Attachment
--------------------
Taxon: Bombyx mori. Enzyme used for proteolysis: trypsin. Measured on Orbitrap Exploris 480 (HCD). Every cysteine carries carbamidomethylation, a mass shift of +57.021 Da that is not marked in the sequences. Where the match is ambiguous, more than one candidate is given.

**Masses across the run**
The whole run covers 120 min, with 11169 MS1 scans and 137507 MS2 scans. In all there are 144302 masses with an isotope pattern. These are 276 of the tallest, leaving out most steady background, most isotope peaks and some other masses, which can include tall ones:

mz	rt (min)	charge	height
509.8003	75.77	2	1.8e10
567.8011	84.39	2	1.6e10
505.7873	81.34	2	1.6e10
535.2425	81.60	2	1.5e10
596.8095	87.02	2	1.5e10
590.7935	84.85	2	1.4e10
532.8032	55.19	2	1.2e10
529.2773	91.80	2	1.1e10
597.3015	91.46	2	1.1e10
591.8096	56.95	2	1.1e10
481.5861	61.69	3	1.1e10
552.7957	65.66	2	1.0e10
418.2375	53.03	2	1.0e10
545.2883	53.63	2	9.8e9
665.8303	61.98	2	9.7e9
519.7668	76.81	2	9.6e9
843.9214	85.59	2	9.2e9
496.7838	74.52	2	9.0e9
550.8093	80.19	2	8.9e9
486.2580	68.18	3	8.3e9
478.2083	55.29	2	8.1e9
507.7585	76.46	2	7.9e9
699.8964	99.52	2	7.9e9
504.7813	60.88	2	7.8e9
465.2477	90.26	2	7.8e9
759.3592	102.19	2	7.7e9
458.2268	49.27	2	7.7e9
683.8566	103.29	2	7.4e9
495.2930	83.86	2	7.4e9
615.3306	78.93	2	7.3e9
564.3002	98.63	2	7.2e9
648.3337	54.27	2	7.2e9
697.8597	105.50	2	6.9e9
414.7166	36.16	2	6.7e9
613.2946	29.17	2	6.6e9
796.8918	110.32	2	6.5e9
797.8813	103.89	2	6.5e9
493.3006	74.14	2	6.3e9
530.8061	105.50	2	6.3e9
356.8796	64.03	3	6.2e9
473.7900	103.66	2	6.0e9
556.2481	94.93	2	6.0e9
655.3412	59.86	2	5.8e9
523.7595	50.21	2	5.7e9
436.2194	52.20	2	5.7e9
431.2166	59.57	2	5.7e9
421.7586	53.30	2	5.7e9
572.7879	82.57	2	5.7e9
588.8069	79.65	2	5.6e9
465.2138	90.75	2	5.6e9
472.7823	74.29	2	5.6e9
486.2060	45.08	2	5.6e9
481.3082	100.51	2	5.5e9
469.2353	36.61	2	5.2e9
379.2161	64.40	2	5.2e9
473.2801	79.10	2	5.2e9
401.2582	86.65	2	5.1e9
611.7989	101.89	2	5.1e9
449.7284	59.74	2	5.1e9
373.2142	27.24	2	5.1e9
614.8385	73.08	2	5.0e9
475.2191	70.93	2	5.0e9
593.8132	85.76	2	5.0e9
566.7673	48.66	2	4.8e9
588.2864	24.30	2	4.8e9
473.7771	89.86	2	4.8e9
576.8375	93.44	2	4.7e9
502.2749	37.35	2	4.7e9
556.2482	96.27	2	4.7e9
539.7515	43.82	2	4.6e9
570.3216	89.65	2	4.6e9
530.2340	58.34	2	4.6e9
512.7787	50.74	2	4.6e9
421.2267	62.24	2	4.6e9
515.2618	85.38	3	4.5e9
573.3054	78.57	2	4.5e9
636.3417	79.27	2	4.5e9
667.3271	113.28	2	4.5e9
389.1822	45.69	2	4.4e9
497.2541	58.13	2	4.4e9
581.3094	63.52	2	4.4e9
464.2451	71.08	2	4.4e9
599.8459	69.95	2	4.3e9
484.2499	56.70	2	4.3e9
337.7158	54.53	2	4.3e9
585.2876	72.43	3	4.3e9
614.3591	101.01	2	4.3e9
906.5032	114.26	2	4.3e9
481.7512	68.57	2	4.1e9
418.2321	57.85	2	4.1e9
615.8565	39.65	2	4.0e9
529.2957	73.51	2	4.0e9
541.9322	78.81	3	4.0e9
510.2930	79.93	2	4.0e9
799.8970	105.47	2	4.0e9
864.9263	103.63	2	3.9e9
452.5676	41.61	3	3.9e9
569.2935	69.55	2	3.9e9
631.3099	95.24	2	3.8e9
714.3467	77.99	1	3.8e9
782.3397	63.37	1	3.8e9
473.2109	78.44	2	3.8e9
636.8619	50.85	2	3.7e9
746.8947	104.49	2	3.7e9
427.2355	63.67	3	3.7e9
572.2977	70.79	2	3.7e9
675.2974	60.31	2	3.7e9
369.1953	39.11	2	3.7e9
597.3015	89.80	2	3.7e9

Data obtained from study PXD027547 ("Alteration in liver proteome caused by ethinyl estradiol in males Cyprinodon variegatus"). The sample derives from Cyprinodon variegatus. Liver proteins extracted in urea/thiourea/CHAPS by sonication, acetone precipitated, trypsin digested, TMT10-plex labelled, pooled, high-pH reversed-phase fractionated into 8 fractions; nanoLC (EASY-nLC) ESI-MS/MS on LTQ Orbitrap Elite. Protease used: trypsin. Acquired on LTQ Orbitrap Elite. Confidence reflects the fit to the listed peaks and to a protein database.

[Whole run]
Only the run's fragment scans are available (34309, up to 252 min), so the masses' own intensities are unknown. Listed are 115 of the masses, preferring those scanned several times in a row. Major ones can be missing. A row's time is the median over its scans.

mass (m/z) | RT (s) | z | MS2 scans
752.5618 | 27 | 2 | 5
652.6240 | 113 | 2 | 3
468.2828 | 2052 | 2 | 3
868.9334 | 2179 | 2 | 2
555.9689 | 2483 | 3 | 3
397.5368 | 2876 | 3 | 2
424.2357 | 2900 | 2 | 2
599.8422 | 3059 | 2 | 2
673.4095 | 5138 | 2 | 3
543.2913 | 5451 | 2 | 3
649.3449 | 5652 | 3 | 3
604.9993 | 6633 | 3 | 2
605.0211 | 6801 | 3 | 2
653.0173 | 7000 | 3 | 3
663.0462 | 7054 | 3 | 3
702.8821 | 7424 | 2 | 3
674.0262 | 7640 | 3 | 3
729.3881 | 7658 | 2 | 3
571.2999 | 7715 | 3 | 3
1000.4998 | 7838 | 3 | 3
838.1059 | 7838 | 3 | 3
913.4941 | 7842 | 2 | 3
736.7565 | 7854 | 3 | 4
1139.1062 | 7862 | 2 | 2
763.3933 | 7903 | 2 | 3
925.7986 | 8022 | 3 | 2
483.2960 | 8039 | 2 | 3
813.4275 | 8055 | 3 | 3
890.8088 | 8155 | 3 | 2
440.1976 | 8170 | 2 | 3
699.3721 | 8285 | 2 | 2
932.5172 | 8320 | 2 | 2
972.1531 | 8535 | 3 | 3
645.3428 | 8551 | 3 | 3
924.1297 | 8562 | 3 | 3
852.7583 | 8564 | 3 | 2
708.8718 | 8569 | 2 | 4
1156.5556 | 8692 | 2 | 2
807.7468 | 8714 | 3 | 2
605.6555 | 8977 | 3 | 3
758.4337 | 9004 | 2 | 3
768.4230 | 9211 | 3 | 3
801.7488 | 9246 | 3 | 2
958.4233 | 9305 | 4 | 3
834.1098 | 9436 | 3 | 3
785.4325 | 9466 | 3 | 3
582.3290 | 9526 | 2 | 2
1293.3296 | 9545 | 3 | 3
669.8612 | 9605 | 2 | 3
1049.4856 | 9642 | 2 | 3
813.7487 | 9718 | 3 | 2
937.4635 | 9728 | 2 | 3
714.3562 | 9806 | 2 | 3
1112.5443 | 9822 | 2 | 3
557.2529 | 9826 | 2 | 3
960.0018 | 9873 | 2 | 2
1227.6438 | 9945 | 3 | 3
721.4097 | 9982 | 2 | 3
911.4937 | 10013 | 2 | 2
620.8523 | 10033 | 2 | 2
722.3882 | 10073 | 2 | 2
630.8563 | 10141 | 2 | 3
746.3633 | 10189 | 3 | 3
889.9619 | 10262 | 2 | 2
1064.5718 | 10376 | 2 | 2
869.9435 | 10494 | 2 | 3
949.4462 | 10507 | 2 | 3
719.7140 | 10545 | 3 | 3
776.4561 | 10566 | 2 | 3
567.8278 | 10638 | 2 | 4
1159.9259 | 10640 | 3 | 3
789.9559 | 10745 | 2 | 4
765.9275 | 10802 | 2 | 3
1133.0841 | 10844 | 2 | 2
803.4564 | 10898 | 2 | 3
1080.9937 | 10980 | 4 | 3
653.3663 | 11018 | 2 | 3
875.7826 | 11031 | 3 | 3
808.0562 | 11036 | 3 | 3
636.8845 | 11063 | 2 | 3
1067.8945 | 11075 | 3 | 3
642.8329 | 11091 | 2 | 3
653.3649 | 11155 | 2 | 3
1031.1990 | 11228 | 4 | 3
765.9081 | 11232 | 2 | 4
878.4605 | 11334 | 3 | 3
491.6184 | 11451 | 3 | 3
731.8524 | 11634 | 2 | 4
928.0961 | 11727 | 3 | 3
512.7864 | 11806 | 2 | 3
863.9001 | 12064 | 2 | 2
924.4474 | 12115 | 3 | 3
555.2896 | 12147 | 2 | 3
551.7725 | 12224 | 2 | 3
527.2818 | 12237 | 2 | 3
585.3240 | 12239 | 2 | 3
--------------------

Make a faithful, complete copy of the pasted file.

Taxon: Bombyx mori. Enzyme used for proteolysis: trypsin. Measured on Orbitrap Exploris 480 (HCD). Every cysteine carries carbamidomethylation, a mass shift of +57.021 Da that is not marked in the sequences. Where the match is ambiguous, more than one candidate is given.

**Masses across the run**
The whole run covers 120 min, with 11169 MS1 scans and 137507 MS2 scans. In all there are 144302 masses with an isotope pattern. These are 276 of the tallest, leaving out most steady background, most isotope peaks and some other masses, which can include tall ones:

mz	rt (min)	charge	height
509.8003	75.77	2	1.8e10
567.8011	84.39	2	1.6e10
505.7873	81.34	2	1.6e10
535.2425	81.60	2	1.5e10
596.8095	87.02	2	1.5e10
590.7935	84.85	2	1.4e10
532.8032	55.19	2	1.2e10
529.2773	91.80	2	1.1e10
597.3015	91.46	2	1.1e10
591.8096	56.95	2	1.1e10
481.5861	61.69	3	1.1e10
552.7957	65.66	2	1.0e10
418.2375	53.03	2	1.0e10
545.2883	53.63	2	9.8e9
665.8303	61.98	2	9.7e9
519.7668	76.81	2	9.6e9
843.9214	85.59	2	9.2e9
496.7838	74.52	2	9.0e9
550.8093	80.19	2	8.9e9
486.2580	68.18	3	8.3e9
478.2083	55.29	2	8.1e9
507.7585	76.46	2	7.9e9
699.8964	99.52	2	7.9e9
504.7813	60.88	2	7.8e9
465.2477	90.26	2	7.8e9
759.3592	102.19	2	7.7e9
458.2268	49.27	2	7.7e9
683.8566	103.29	2	7.4e9
495.2930	83.86	2	7.4e9
615.3306	78.93	2	7.3e9
564.3002	98.63	2	7.2e9
648.3337	54.27	2	7.2e9
697.8597	105.50	2	6.9e9
414.7166	36.16	2	6.7e9
613.2946	29.17	2	6.6e9
796.8918	110.32	2	6.5e9
797.8813	103.89	2	6.5e9
493.3006	74.14	2	6.3e9
530.8061	105.50	2	6.3e9
356.8796	64.03	3	6.2e9
473.7900	103.66	2	6.0e9
556.2481	94.93	2	6.0e9
655.3412	59.86	2	5.8e9
523.7595	50.21	2	5.7e9
436.2194	52.20	2	5.7e9
431.2166	59.57	2	5.7e9
421.7586	53.30	2	5.7e9
572.7879	82.57	2	5.7e9
588.8069	79.65	2	5.6e9
465.2138	90.75	2	5.6e9
472.7823	74.29	2	5.6e9
486.2060	45.08	2	5.6e9
481.3082	100.51	2	5.5e9
469.2353	36.61	2	5.2e9
379.2161	64.40	2	5.2e9
473.2801	79.10	2	5.2e9
401.2582	86.65	2	5.1e9
611.7989	101.89	2	5.1e9
449.7284	59.74	2	5.1e9
373.2142	27.24	2	5.1e9
614.8385	73.08	2	5.0e9
475.2191	70.93	2	5.0e9
593.8132	85.76	2	5.0e9
566.7673	48.66	2	4.8e9
588.2864	24.30	2	4.8e9
473.7771	89.86	2	4.8e9
576.8375	93.44	2	4.7e9
502.2749	37.35	2	4.7e9
556.2482	96.27	2	4.7e9
539.7515	43.82	2	4.6e9
570.3216	89.65	2	4.6e9
530.2340	58.34	2	4.6e9
512.7787	50.74	2	4.6e9
421.2267	62.24	2	4.6e9
515.2618	85.38	3	4.5e9
573.3054	78.57	2	4.5e9
636.3417	79.27	2	4.5e9
667.3271	113.28	2	4.5e9
389.1822	45.69	2	4.4e9
497.2541	58.13	2	4.4e9
581.3094	63.52	2	4.4e9
464.2451	71.08	2	4.4e9
599.8459	69.95	2	4.3e9
484.2499	56.70	2	4.3e9
337.7158	54.53	2	4.3e9
585.2876	72.43	3	4.3e9
614.3591	101.01	2	4.3e9
906.5032	114.26	2	4.3e9
481.7512	68.57	2	4.1e9
418.2321	57.85	2	4.1e9
615.8565	39.65	2	4.0e9
529.2957	73.51	2	4.0e9
541.9322	78.81	3	4.0e9
510.2930	79.93	2	4.0e9
799.8970	105.47	2	4.0e9
864.9263	103.63	2	3.9e9
452.5676	41.61	3	3.9e9
569.2935	69.55	2	3.9e9
631.3099	95.24	2	3.8e9
714.3467	77.99	1	3.8e9
782.3397	63.37	1	3.8e9
473.2109	78.44	2	3.8e9
636.8619	50.85	2	3.7e9
746.8947	104.49	2	3.7e9
427.2355	63.67	3	3.7e9
572.2977	70.79	2	3.7e9
675.2974	60.31	2	3.7e9
369.1953	39.11	2	3.7e9
597.3015	89.80	2	3.7e9

Data obtained from study PXD027547 ("Alteration in liver proteome caused by ethinyl estradiol in males Cyprinodon variegatus"). The sample derives from Cyprinodon variegatus. Liver proteins extracted in urea/thiourea/CHAPS by sonication, acetone precipitated, trypsin digested, TMT10-plex labelled, pooled, high-pH reversed-phase fractionated into 8 fractions; nanoLC (EASY-nLC) ESI-MS/MS on LTQ Orbitrap Elite. Protease used: trypsin. Acquired on LTQ Orbitrap Elite. Confidence reflects the fit to the listed peaks and to a protein database.

[Whole run]
Only the run's fragment scans are available (34309, up to 252 min), so the masses' own intensities are unknown. Listed are 115 of the masses, preferring those scanned several times in a row. Major ones can be missing. A row's time is the median over its scans.

mass (m/z) | RT (s) | z | MS2 scans
752.5618 | 27 | 2 | 5
652.6240 | 113 | 2 | 3
468.2828 | 2052 | 2 | 3
868.9334 | 2179 | 2 | 2
555.9689 | 2483 | 3 | 3
397.5368 | 2876 | 3 | 2
424.2357 | 2900 | 2 | 2
599.8422 | 3059 | 2 | 2
673.4095 | 5138 | 2 | 3
543.2913 | 5451 | 2 | 3
649.3449 | 5652 | 3 | 3
604.9993 | 6633 | 3 | 2
605.0211 | 6801 | 3 | 2
653.0173 | 7000 | 3 | 3
663.0462 | 7054 | 3 | 3
702.8821 | 7424 | 2 | 3
674.0262 | 7640 | 3 | 3
729.3881 | 7658 | 2 | 3
571.2999 | 7715 | 3 | 3
1000.4998 | 7838 | 3 | 3
838.1059 | 7838 | 3 | 3
913.4941 | 7842 | 2 | 3
736.7565 | 7854 | 3 | 4
1139.1062 | 7862 | 2 | 2
763.3933 | 7903 | 2 | 3
925.7986 | 8022 | 3 | 2
483.2960 | 8039 | 2 | 3
813.4275 | 8055 | 3 | 3
890.8088 | 8155 | 3 | 2
440.1976 | 8170 | 2 | 3
699.3721 | 8285 | 2 | 2
932.5172 | 8320 | 2 | 2
972.1531 | 8535 | 3 | 3
645.3428 | 8551 | 3 | 3
924.1297 | 8562 | 3 | 3
852.7583 | 8564 | 3 | 2
708.8718 | 8569 | 2 | 4
1156.5556 | 8692 | 2 | 2
807.7468 | 8714 | 3 | 2
605.6555 | 8977 | 3 | 3
758.4337 | 9004 | 2 | 3
768.4230 | 9211 | 3 | 3
801.7488 | 9246 | 3 | 2
958.4233 | 9305 | 4 | 3
834.1098 | 9436 | 3 | 3
785.4325 | 9466 | 3 | 3
582.3290 | 9526 | 2 | 2
1293.3296 | 9545 | 3 | 3
669.8612 | 9605 | 2 | 3
1049.4856 | 9642 | 2 | 3
813.7487 | 9718 | 3 | 2
937.4635 | 9728 | 2 | 3
714.3562 | 9806 | 2 | 3
1112.5443 | 9822 | 2 | 3
557.2529 | 9826 | 2 | 3
960.0018 | 9873 | 2 | 2
1227.6438 | 9945 | 3 | 3
721.4097 | 9982 | 2 | 3
911.4937 | 10013 | 2 | 2
620.8523 | 10033 | 2 | 2
722.3882 | 10073 | 2 | 2
630.8563 | 10141 | 2 | 3
746.3633 | 10189 | 3 | 3
889.9619 | 10262 | 2 | 2
1064.5718 | 10376 | 2 | 2
869.9435 | 10494 | 2 | 3
949.4462 | 10507 | 2 | 3
719.7140 | 10545 | 3 | 3
776.4561 | 10566 | 2 | 3
567.8278 | 10638 | 2 | 4
1159.9259 | 10640 | 3 | 3
789.9559 | 10745 | 2 | 4
765.9275 | 10802 | 2 | 3
1133.0841 | 10844 | 2 | 2
803.4564 | 10898 | 2 | 3
1080.9937 | 10980 | 4 | 3
653.3663 | 11018 | 2 | 3
875.7826 | 11031 | 3 | 3
808.0562 | 11036 | 3 | 3
636.8845 | 11063 | 2 | 3
1067.8945 | 11075 | 3 | 3
642.8329 | 11091 | 2 | 3
653.3649 | 11155 | 2 | 3
1031.1990 | 11228 | 4 | 3
765.9081 | 11232 | 2 | 4
878.4605 | 11334 | 3 | 3
491.6184 | 11451 | 3 | 3
731.8524 | 11634 | 2 | 4
928.0961 | 11727 | 3 | 3
512.7864 | 11806 | 2 | 3
863.9001 | 12064 | 2 | 2
924.4474 | 12115 | 3 | 3
555.2896 | 12147 | 2 | 3
551.7725 | 12224 | 2 | 3
527.2818 | 12237 | 2 | 3
585.3240 | 12239 | 2 | 3